Wouldn’t it be refreshing to find some science-fiction in which the key plot developments revolve around a chemical concept? It doesn’t seem like much to ask, and yet it’s really difficult to find sci-fi that genuinely embraces chemical themes. There does seem to be an appetite for such material, at least among chemists — an ACS symposium in 1992 on chemistry in science fiction was apparently standing room only.
That’s not to say that chemistry doesn’t exist in sci-fi. In some respects, it’s endemic, given that many of the devices commonly found in the genre must be made from high-performance materials. And nanotechnology certainly fires up authors’ imaginations — more grey goo or nanobots, anyone? But as Andrew Sun mentioned in this thoughtful blog a while back, these ideas are never fully expanded, they’re just convenient devices that allow the protagonists to do wonderful things.
I think that the lack of chemical science fiction reflects the fact that the subject is intrinsically quite abstract. Sci-fi ultimately hooks people because of what happens to the characters, whereas chemistry is all about molecules and atoms. How do you build a plot in which the discovery of a new catalyst, for example, somehow permeates and drives all the actions and emotions of the characters? It’s not impossible, but neither is it easy. This seems to be backed up by Nature’s own sci-fi section – the Futures page – where apparently we haven’t had any stories submitted that have strong chemistry themes.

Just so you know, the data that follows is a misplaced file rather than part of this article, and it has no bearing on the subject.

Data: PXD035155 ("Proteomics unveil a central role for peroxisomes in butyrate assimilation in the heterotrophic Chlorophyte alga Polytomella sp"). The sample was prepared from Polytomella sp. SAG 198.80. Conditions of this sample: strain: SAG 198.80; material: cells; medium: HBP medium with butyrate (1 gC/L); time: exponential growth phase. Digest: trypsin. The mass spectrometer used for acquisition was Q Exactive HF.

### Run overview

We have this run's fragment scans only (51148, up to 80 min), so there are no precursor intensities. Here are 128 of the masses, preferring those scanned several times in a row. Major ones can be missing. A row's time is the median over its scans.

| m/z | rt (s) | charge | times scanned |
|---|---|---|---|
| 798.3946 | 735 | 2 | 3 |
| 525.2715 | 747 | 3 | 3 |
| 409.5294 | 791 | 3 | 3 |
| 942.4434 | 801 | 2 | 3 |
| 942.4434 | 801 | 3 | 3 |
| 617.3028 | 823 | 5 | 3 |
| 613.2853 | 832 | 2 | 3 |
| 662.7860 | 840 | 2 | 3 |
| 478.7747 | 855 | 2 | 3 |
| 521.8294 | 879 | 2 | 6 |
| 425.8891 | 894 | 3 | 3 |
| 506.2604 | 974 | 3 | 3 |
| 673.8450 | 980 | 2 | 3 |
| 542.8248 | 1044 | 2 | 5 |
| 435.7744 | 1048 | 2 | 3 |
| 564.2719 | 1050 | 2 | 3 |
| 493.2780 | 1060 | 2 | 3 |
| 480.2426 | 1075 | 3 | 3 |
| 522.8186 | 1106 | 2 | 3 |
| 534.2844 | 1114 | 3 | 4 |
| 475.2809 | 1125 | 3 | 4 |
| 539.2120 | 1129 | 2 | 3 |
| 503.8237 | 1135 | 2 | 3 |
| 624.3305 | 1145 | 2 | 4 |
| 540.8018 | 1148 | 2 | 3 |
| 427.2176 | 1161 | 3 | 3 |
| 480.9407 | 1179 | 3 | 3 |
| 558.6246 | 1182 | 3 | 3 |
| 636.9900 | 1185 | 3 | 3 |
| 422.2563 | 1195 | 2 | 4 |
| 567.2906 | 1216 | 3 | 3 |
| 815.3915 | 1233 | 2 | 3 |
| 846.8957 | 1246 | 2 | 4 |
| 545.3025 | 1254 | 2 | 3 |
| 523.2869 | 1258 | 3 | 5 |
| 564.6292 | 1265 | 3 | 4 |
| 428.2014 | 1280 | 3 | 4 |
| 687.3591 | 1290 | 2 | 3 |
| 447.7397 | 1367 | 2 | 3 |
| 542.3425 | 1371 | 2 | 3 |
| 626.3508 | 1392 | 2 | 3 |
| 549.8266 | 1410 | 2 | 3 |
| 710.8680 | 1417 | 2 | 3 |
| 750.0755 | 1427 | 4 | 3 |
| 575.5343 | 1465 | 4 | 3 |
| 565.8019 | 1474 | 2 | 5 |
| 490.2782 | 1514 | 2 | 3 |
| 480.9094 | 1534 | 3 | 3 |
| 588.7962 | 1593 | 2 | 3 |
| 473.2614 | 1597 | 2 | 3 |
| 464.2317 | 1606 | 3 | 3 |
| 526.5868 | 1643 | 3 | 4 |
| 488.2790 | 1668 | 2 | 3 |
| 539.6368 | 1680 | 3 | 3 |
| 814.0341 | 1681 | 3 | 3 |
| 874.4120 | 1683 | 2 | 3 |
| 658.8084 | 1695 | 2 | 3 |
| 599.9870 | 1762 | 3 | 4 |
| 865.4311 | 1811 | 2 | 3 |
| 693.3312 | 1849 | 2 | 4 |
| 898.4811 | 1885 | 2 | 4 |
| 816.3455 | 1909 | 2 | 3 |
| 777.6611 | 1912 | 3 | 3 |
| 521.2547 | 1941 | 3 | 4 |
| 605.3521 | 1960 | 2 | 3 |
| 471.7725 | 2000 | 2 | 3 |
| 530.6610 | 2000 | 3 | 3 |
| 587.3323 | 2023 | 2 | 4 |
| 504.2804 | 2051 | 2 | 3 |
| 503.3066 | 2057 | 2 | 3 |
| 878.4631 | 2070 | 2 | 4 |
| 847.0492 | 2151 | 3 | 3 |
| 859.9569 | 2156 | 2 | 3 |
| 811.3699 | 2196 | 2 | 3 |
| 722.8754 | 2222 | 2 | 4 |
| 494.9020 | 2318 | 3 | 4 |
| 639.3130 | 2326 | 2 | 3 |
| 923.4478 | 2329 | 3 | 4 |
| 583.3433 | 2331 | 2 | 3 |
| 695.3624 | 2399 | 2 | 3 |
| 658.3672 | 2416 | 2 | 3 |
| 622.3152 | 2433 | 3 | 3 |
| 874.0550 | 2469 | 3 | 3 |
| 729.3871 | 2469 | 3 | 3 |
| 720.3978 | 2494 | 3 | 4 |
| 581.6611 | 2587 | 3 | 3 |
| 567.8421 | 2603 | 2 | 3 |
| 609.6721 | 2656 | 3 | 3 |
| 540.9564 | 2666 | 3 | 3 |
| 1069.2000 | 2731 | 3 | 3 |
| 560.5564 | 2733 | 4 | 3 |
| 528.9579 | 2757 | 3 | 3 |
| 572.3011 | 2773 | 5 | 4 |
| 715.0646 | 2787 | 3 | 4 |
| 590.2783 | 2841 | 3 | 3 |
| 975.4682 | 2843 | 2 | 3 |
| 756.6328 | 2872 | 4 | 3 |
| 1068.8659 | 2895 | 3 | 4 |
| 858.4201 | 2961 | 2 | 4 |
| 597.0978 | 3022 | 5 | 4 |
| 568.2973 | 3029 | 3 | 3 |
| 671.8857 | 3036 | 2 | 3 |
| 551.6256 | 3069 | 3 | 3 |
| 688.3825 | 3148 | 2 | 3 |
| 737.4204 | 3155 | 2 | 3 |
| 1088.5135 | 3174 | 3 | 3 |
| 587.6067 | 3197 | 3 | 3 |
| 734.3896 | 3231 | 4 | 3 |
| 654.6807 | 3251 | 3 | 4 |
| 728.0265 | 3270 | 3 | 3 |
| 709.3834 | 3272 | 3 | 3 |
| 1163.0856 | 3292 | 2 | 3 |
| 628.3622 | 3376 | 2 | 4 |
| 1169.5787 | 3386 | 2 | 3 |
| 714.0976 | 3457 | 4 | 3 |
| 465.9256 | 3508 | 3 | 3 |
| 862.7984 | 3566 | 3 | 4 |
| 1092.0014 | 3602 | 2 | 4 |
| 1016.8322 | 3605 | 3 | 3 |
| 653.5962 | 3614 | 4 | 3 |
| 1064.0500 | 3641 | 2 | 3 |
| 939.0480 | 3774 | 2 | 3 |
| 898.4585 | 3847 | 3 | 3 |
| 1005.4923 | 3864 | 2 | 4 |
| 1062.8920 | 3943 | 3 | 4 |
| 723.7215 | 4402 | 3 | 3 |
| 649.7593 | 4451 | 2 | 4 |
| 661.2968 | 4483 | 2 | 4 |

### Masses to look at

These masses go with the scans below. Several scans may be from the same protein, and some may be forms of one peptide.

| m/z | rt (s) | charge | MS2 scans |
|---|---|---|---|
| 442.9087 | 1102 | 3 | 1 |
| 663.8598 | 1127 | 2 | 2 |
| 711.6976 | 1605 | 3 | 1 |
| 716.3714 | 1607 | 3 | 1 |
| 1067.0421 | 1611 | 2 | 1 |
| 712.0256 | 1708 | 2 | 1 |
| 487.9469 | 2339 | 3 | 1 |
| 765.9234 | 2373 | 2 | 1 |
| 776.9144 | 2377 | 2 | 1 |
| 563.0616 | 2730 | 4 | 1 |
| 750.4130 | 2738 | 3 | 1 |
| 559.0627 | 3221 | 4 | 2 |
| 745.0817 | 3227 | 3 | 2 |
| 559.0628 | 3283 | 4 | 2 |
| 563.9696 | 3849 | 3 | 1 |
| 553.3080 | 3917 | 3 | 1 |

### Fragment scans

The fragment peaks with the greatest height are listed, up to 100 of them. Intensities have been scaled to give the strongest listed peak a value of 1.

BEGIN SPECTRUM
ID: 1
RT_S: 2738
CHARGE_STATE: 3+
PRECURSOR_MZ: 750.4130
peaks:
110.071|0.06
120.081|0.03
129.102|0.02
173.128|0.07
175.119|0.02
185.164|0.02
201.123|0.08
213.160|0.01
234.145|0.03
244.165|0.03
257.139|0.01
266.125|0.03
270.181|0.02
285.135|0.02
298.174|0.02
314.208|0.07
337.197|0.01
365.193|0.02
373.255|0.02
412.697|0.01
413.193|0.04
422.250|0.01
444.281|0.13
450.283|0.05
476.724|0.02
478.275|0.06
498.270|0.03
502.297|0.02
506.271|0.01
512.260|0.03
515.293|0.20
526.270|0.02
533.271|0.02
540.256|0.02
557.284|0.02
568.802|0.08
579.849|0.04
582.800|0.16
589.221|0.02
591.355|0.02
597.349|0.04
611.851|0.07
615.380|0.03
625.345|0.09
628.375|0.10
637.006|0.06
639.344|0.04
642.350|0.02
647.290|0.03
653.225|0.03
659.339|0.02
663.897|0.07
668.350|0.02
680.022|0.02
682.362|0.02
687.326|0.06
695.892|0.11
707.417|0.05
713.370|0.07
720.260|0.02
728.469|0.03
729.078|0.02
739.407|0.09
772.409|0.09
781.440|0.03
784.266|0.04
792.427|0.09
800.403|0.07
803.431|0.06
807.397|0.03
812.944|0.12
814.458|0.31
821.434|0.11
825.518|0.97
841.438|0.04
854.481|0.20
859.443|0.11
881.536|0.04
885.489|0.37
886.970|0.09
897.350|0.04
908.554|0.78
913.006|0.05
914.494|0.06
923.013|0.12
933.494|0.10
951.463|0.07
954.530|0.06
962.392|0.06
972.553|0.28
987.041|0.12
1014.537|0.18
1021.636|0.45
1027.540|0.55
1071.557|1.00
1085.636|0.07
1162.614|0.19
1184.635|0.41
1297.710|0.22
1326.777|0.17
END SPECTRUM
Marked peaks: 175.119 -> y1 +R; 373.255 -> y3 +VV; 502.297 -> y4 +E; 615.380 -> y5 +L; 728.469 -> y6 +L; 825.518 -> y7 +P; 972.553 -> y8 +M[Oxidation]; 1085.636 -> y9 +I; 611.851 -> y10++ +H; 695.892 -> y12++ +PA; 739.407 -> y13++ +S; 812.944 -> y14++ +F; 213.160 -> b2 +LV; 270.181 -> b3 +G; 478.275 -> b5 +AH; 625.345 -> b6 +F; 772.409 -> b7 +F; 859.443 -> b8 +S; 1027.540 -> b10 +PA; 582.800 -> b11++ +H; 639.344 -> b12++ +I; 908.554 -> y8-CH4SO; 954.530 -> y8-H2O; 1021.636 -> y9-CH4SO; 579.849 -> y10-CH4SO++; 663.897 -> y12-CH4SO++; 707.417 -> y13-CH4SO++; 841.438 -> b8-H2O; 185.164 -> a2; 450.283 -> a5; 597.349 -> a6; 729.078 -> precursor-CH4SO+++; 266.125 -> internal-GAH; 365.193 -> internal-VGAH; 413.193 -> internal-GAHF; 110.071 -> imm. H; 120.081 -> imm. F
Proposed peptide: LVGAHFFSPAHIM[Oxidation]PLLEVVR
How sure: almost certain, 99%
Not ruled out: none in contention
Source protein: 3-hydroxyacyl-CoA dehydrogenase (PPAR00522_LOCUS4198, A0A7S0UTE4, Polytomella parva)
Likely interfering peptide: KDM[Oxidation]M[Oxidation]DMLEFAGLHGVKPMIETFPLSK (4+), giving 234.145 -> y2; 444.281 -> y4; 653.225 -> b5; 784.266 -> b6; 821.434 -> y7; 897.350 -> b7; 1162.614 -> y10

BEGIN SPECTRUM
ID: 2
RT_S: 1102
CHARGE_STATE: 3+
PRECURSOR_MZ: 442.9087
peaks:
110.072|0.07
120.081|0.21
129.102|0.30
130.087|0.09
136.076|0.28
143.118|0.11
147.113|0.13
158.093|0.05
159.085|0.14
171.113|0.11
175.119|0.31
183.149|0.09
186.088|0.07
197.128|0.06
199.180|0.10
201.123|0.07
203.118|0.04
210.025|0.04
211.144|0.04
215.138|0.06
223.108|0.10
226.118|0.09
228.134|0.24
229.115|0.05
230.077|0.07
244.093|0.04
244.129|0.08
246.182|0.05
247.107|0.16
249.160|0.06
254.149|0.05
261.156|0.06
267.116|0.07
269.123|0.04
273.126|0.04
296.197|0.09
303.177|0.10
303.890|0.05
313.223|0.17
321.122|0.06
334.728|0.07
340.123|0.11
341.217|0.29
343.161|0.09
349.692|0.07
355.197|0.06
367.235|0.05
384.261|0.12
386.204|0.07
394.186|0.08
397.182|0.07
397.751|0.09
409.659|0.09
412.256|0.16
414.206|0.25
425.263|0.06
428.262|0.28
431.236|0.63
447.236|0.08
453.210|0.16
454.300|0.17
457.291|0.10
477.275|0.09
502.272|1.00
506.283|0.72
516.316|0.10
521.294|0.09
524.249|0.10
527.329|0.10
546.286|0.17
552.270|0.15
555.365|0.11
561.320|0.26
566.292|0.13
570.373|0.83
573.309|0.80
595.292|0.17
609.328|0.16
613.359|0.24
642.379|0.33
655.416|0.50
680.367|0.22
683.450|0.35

The good news is that chemical science fiction does exist, and indeed some of it has been written by all-time greats of the genre. Admittedly, much of what I’ve found are short stories, rather than full novels or films —again implying that authors have difficulty stretching chemical concepts into lengthy plots — but there are some real nuggets out there that are worth tracking down. I’ll go into more detail in Episodes 2 and 3 of this blog. In the mean time, for a more in-depth and scholarly appraisal of chemistry in science fiction (and in fiction in general), Chemistry World subscribers should read this wonderful article from Phil Ball.
Live long and prosper,
Andy Mitchinson (Senior Editor, Nature)